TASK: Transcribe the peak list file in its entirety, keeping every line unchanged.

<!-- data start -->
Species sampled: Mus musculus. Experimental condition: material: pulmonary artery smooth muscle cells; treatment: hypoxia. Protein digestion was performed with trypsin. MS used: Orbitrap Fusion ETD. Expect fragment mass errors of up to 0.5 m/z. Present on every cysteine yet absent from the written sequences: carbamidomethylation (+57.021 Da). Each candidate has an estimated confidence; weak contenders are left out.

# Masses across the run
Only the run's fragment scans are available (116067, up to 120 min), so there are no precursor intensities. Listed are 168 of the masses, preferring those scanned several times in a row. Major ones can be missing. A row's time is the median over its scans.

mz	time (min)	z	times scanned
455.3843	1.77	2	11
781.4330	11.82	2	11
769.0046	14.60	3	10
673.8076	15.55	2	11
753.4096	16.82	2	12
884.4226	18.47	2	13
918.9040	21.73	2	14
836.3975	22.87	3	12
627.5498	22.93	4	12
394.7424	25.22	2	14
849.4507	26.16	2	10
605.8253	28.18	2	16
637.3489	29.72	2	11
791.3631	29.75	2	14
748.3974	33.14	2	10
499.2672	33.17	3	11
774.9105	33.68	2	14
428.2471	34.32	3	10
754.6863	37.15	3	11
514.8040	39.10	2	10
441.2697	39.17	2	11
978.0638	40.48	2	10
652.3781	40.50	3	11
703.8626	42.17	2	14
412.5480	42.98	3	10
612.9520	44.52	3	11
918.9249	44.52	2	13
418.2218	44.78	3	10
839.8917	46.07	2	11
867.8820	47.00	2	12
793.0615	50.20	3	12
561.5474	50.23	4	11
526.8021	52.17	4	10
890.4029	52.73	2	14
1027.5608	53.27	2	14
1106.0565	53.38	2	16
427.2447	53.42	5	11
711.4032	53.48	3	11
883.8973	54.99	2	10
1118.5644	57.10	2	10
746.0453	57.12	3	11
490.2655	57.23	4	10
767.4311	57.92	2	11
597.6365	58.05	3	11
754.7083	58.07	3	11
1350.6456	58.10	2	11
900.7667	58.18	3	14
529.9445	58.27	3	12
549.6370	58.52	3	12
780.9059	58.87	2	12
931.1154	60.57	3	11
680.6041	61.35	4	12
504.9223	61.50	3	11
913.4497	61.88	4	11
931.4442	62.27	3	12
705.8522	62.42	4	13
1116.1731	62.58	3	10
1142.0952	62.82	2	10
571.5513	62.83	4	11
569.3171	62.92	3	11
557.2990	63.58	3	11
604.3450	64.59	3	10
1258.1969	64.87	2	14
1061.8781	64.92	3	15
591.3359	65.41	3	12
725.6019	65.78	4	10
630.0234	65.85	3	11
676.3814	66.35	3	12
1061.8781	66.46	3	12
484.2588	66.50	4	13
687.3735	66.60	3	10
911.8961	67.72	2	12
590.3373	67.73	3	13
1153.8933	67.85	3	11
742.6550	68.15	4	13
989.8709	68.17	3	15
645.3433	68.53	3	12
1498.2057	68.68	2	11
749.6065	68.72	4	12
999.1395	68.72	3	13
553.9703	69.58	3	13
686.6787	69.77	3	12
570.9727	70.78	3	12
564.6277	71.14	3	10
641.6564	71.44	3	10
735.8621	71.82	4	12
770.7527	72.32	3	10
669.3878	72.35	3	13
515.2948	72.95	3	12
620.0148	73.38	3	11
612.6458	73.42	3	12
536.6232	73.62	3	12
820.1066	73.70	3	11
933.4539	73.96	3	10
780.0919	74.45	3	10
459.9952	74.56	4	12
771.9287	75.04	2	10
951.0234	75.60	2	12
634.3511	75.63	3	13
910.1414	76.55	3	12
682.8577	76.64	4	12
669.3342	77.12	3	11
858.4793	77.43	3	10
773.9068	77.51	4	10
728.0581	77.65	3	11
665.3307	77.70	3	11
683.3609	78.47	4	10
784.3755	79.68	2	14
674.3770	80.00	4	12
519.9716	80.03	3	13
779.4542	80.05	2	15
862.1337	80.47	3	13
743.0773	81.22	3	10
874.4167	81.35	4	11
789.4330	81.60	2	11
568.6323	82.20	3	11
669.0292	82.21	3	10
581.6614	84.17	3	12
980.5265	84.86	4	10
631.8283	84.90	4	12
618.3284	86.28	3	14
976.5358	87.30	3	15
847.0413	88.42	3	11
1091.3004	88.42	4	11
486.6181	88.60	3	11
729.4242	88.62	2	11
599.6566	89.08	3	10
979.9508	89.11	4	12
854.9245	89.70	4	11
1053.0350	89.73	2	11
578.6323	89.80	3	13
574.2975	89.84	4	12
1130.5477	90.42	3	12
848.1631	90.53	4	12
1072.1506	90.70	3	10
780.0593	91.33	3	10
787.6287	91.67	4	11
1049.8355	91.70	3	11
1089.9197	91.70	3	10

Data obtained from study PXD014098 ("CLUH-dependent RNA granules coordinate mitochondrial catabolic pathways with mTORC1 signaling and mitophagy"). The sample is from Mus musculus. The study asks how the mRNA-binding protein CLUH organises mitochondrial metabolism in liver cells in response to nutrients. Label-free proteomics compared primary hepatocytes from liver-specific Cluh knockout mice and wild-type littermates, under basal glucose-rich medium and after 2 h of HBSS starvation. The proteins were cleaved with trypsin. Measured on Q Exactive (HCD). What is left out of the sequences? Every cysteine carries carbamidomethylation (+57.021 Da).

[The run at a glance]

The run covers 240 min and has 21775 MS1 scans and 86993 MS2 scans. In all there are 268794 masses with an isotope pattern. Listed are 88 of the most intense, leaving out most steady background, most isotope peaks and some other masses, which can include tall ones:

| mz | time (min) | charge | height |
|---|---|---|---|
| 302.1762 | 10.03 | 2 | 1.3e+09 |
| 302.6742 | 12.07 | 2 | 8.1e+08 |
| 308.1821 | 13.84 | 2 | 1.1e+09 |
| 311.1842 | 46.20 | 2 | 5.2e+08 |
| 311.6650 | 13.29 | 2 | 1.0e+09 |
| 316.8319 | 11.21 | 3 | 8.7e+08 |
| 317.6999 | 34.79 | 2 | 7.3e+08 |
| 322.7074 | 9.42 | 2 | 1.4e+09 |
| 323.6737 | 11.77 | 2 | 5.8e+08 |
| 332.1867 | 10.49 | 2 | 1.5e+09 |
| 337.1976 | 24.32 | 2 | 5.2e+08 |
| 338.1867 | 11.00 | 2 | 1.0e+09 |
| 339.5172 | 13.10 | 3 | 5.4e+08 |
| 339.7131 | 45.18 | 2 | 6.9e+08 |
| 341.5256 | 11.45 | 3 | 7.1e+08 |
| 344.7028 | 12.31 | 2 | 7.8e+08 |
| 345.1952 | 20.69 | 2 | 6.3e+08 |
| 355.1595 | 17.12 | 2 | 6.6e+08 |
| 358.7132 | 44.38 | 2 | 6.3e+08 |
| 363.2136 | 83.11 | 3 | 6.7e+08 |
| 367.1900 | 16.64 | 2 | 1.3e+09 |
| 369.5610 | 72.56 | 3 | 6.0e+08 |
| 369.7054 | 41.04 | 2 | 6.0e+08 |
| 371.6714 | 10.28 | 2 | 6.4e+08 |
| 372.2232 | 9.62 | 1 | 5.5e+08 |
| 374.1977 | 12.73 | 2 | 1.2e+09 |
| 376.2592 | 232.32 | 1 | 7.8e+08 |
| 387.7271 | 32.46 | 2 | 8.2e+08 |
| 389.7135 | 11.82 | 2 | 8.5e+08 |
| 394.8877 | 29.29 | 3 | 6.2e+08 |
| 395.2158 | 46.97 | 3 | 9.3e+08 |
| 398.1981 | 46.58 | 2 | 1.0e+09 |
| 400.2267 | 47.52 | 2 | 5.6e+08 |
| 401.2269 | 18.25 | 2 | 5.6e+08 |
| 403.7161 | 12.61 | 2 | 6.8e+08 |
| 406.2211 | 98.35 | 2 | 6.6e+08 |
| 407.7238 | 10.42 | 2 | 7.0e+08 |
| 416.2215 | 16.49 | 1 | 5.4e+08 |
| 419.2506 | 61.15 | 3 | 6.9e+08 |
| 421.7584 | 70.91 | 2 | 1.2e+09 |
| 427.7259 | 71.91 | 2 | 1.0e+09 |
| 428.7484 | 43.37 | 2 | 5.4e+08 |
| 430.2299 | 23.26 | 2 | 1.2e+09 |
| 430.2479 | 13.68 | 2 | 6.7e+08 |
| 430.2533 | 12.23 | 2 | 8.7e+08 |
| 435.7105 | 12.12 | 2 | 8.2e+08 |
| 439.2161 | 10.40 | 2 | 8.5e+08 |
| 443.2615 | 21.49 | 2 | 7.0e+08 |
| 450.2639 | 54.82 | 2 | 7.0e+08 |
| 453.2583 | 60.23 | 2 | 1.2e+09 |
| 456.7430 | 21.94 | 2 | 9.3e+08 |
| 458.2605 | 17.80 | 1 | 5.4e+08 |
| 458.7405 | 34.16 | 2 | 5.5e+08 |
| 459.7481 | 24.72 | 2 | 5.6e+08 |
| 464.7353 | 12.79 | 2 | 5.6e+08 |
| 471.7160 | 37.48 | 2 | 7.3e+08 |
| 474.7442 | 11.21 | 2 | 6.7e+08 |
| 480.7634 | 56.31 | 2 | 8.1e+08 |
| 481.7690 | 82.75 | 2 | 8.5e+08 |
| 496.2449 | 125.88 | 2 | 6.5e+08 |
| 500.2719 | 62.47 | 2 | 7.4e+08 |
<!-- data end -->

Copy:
Species sampled: Mus musculus. Experimental condition: material: pulmonary artery smooth muscle cells; treatment: hypoxia. Protein digestion was performed with trypsin. MS used: Orbitrap Fusion ETD. Expect fragment mass errors of up to 0.5 m/z. Present on every cysteine yet absent from the written sequences: carbamidomethylation (+57.021 Da). Each candidate has an estimated confidence; weak contenders are left out.

# Masses across the run
Only the run's fragment scans are available (116067, up to 120 min), so there are no precursor intensities. Listed are 168 of the masses, preferring those scanned several times in a row. Major ones can be missing. A row's time is the median over its scans.

mz	time (min)	z	times scanned
455.3843	1.77	2	11
781.4330	11.82	2	11
769.0046	14.60	3	10
673.8076	15.55	2	11
753.4096	16.82	2	12
884.4226	18.47	2	13
918.9040	21.73	2	14
836.3975	22.87	3	12
627.5498	22.93	4	12
394.7424	25.22	2	14
849.4507	26.16	2	10
605.8253	28.18	2	16
637.3489	29.72	2	11
791.3631	29.75	2	14
748.3974	33.14	2	10
499.2672	33.17	3	11
774.9105	33.68	2	14
428.2471	34.32	3	10
754.6863	37.15	3	11
514.8040	39.10	2	10
441.2697	39.17	2	11
978.0638	40.48	2	10
652.3781	40.50	3	11
703.8626	42.17	2	14
412.5480	42.98	3	10
612.9520	44.52	3	11
918.9249	44.52	2	13
418.2218	44.78	3	10
839.8917	46.07	2	11
867.8820	47.00	2	12
793.0615	50.20	3	12
561.5474	50.23	4	11
526.8021	52.17	4	10
890.4029	52.73	2	14
1027.5608	53.27	2	14
1106.0565	53.38	2	16
427.2447	53.42	5	11
711.4032	53.48	3	11
883.8973	54.99	2	10
1118.5644	57.10	2	10
746.0453	57.12	3	11
490.2655	57.23	4	10
767.4311	57.92	2	11
597.6365	58.05	3	11
754.7083	58.07	3	11
1350.6456	58.10	2	11
900.7667	58.18	3	14
529.9445	58.27	3	12
549.6370	58.52	3	12
780.9059	58.87	2	12
931.1154	60.57	3	11
680.6041	61.35	4	12
504.9223	61.50	3	11
913.4497	61.88	4	11
931.4442	62.27	3	12
705.8522	62.42	4	13
1116.1731	62.58	3	10
1142.0952	62.82	2	10
571.5513	62.83	4	11
569.3171	62.92	3	11
557.2990	63.58	3	11
604.3450	64.59	3	10
1258.1969	64.87	2	14
1061.8781	64.92	3	15
591.3359	65.41	3	12
725.6019	65.78	4	10
630.0234	65.85	3	11
676.3814	66.35	3	12
1061.8781	66.46	3	12
484.2588	66.50	4	13
687.3735	66.60	3	10
911.8961	67.72	2	12
590.3373	67.73	3	13
1153.8933	67.85	3	11
742.6550	68.15	4	13
989.8709	68.17	3	15
645.3433	68.53	3	12
1498.2057	68.68	2	11
749.6065	68.72	4	12
999.1395	68.72	3	13
553.9703	69.58	3	13
686.6787	69.77	3	12
570.9727	70.78	3	12
564.6277	71.14	3	10
641.6564	71.44	3	10
735.8621	71.82	4	12
770.7527	72.32	3	10
669.3878	72.35	3	13
515.2948	72.95	3	12
620.0148	73.38	3	11
612.6458	73.42	3	12
536.6232	73.62	3	12
820.1066	73.70	3	11
933.4539	73.96	3	10
780.0919	74.45	3	10
459.9952	74.56	4	12
771.9287	75.04	2	10
951.0234	75.60	2	12
634.3511	75.63	3	13
910.1414	76.55	3	12
682.8577	76.64	4	12
669.3342	77.12	3	11
858.4793	77.43	3	10
773.9068	77.51	4	10
728.0581	77.65	3	11
665.3307	77.70	3	11
683.3609	78.47	4	10
784.3755	79.68	2	14
674.3770	80.00	4	12
519.9716	80.03	3	13
779.4542	80.05	2	15
862.1337	80.47	3	13
743.0773	81.22	3	10
874.4167	81.35	4	11
789.4330	81.60	2	11
568.6323	82.20	3	11
669.0292	82.21	3	10
581.6614	84.17	3	12
980.5265	84.86	4	10
631.8283	84.90	4	12
618.3284	86.28	3	14
976.5358	87.30	3	15
847.0413	88.42	3	11
1091.3004	88.42	4	11
486.6181	88.60	3	11
729.4242	88.62	2	11
599.6566	89.08	3	10
979.9508	89.11	4	12
854.9245	89.70	4	11
1053.0350	89.73	2	11
578.6323	89.80	3	13
574.2975	89.84	4	12
1130.5477	90.42	3	12
848.1631	90.53	4	12
1072.1506	90.70	3	10
780.0593	91.33	3	10
787.6287	91.67	4	11
1049.8355	91.70	3	11
1089.9197	91.70	3	10

Data obtained from study PXD014098 ("CLUH-dependent RNA granules coordinate mitochondrial catabolic pathways with mTORC1 signaling and mitophagy"). The sample is from Mus musculus. The study asks how the mRNA-binding protein CLUH organises mitochondrial metabolism in liver cells in response to nutrients. Label-free proteomics compared primary hepatocytes from liver-specific Cluh knockout mice and wild-type littermates, under basal glucose-rich medium and after 2 h of HBSS starvation. The proteins were cleaved with trypsin. Measured on Q Exactive (HCD). What is left out of the sequences? Every cysteine carries carbamidomethylation (+57.021 Da).

[The run at a glance]

The run covers 240 min and has 21775 MS1 scans and 86993 MS2 scans. In all there are 268794 masses with an isotope pattern. Listed are 88 of the most intense, leaving out most steady background, most isotope peaks and some other masses, which can include tall ones:

| mz | time (min) | charge | height |
|---|---|---|---|
| 302.1762 | 10.03 | 2 | 1.3e+09 |
| 302.6742 | 12.07 | 2 | 8.1e+08 |
| 308.1821 | 13.84 | 2 | 1.1e+09 |
| 311.1842 | 46.20 | 2 | 5.2e+08 |
| 311.6650 | 13.29 | 2 | 1.0e+09 |
| 316.8319 | 11.21 | 3 | 8.7e+08 |
| 317.6999 | 34.79 | 2 | 7.3e+08 |
| 322.7074 | 9.42 | 2 | 1.4e+09 |
| 323.6737 | 11.77 | 2 | 5.8e+08 |
| 332.1867 | 10.49 | 2 | 1.5e+09 |
| 337.1976 | 24.32 | 2 | 5.2e+08 |
| 338.1867 | 11.00 | 2 | 1.0e+09 |
| 339.5172 | 13.10 | 3 | 5.4e+08 |
| 339.7131 | 45.18 | 2 | 6.9e+08 |
| 341.5256 | 11.45 | 3 | 7.1e+08 |
| 344.7028 | 12.31 | 2 | 7.8e+08 |
| 345.1952 | 20.69 | 2 | 6.3e+08 |
| 355.1595 | 17.12 | 2 | 6.6e+08 |
| 358.7132 | 44.38 | 2 | 6.3e+08 |
| 363.2136 | 83.11 | 3 | 6.7e+08 |
| 367.1900 | 16.64 | 2 | 1.3e+09 |
| 369.5610 | 72.56 | 3 | 6.0e+08 |
| 369.7054 | 41.04 | 2 | 6.0e+08 |
| 371.6714 | 10.28 | 2 | 6.4e+08 |
| 372.2232 | 9.62 | 1 | 5.5e+08 |
| 374.1977 | 12.73 | 2 | 1.2e+09 |
| 376.2592 | 232.32 | 1 | 7.8e+08 |
| 387.7271 | 32.46 | 2 | 8.2e+08 |
| 389.7135 | 11.82 | 2 | 8.5e+08 |
| 394.8877 | 29.29 | 3 | 6.2e+08 |
| 395.2158 | 46.97 | 3 | 9.3e+08 |
| 398.1981 | 46.58 | 2 | 1.0e+09 |
| 400.2267 | 47.52 | 2 | 5.6e+08 |
| 401.2269 | 18.25 | 2 | 5.6e+08 |
| 403.7161 | 12.61 | 2 | 6.8e+08 |
| 406.2211 | 98.35 | 2 | 6.6e+08 |
| 407.7238 | 10.42 | 2 | 7.0e+08 |
| 416.2215 | 16.49 | 1 | 5.4e+08 |
| 419.2506 | 61.15 | 3 | 6.9e+08 |
| 421.7584 | 70.91 | 2 | 1.2e+09 |
| 427.7259 | 71.91 | 2 | 1.0e+09 |
| 428.7484 | 43.37 | 2 | 5.4e+08 |
| 430.2299 | 23.26 | 2 | 1.2e+09 |
| 430.2479 | 13.68 | 2 | 6.7e+08 |
| 430.2533 | 12.23 | 2 | 8.7e+08 |
| 435.7105 | 12.12 | 2 | 8.2e+08 |
| 439.2161 | 10.40 | 2 | 8.5e+08 |
| 443.2615 | 21.49 | 2 | 7.0e+08 |
| 450.2639 | 54.82 | 2 | 7.0e+08 |
| 453.2583 | 60.23 | 2 | 1.2e+09 |
| 456.7430 | 21.94 | 2 | 9.3e+08 |
| 458.2605 | 17.80 | 1 | 5.4e+08 |
| 458.7405 | 34.16 | 2 | 5.5e+08 |
| 459.7481 | 24.72 | 2 | 5.6e+08 |
| 464.7353 | 12.79 | 2 | 5.6e+08 |
| 471.7160 | 37.48 | 2 | 7.3e+08 |
| 474.7442 | 11.21 | 2 | 6.7e+08 |
| 480.7634 | 56.31 | 2 | 8.1e+08 |
| 481.7690 | 82.75 | 2 | 8.5e+08 |
| 496.2449 | 125.88 | 2 | 6.5e+08 |
| 500.2719 | 62.47 | 2 | 7.4e+08 |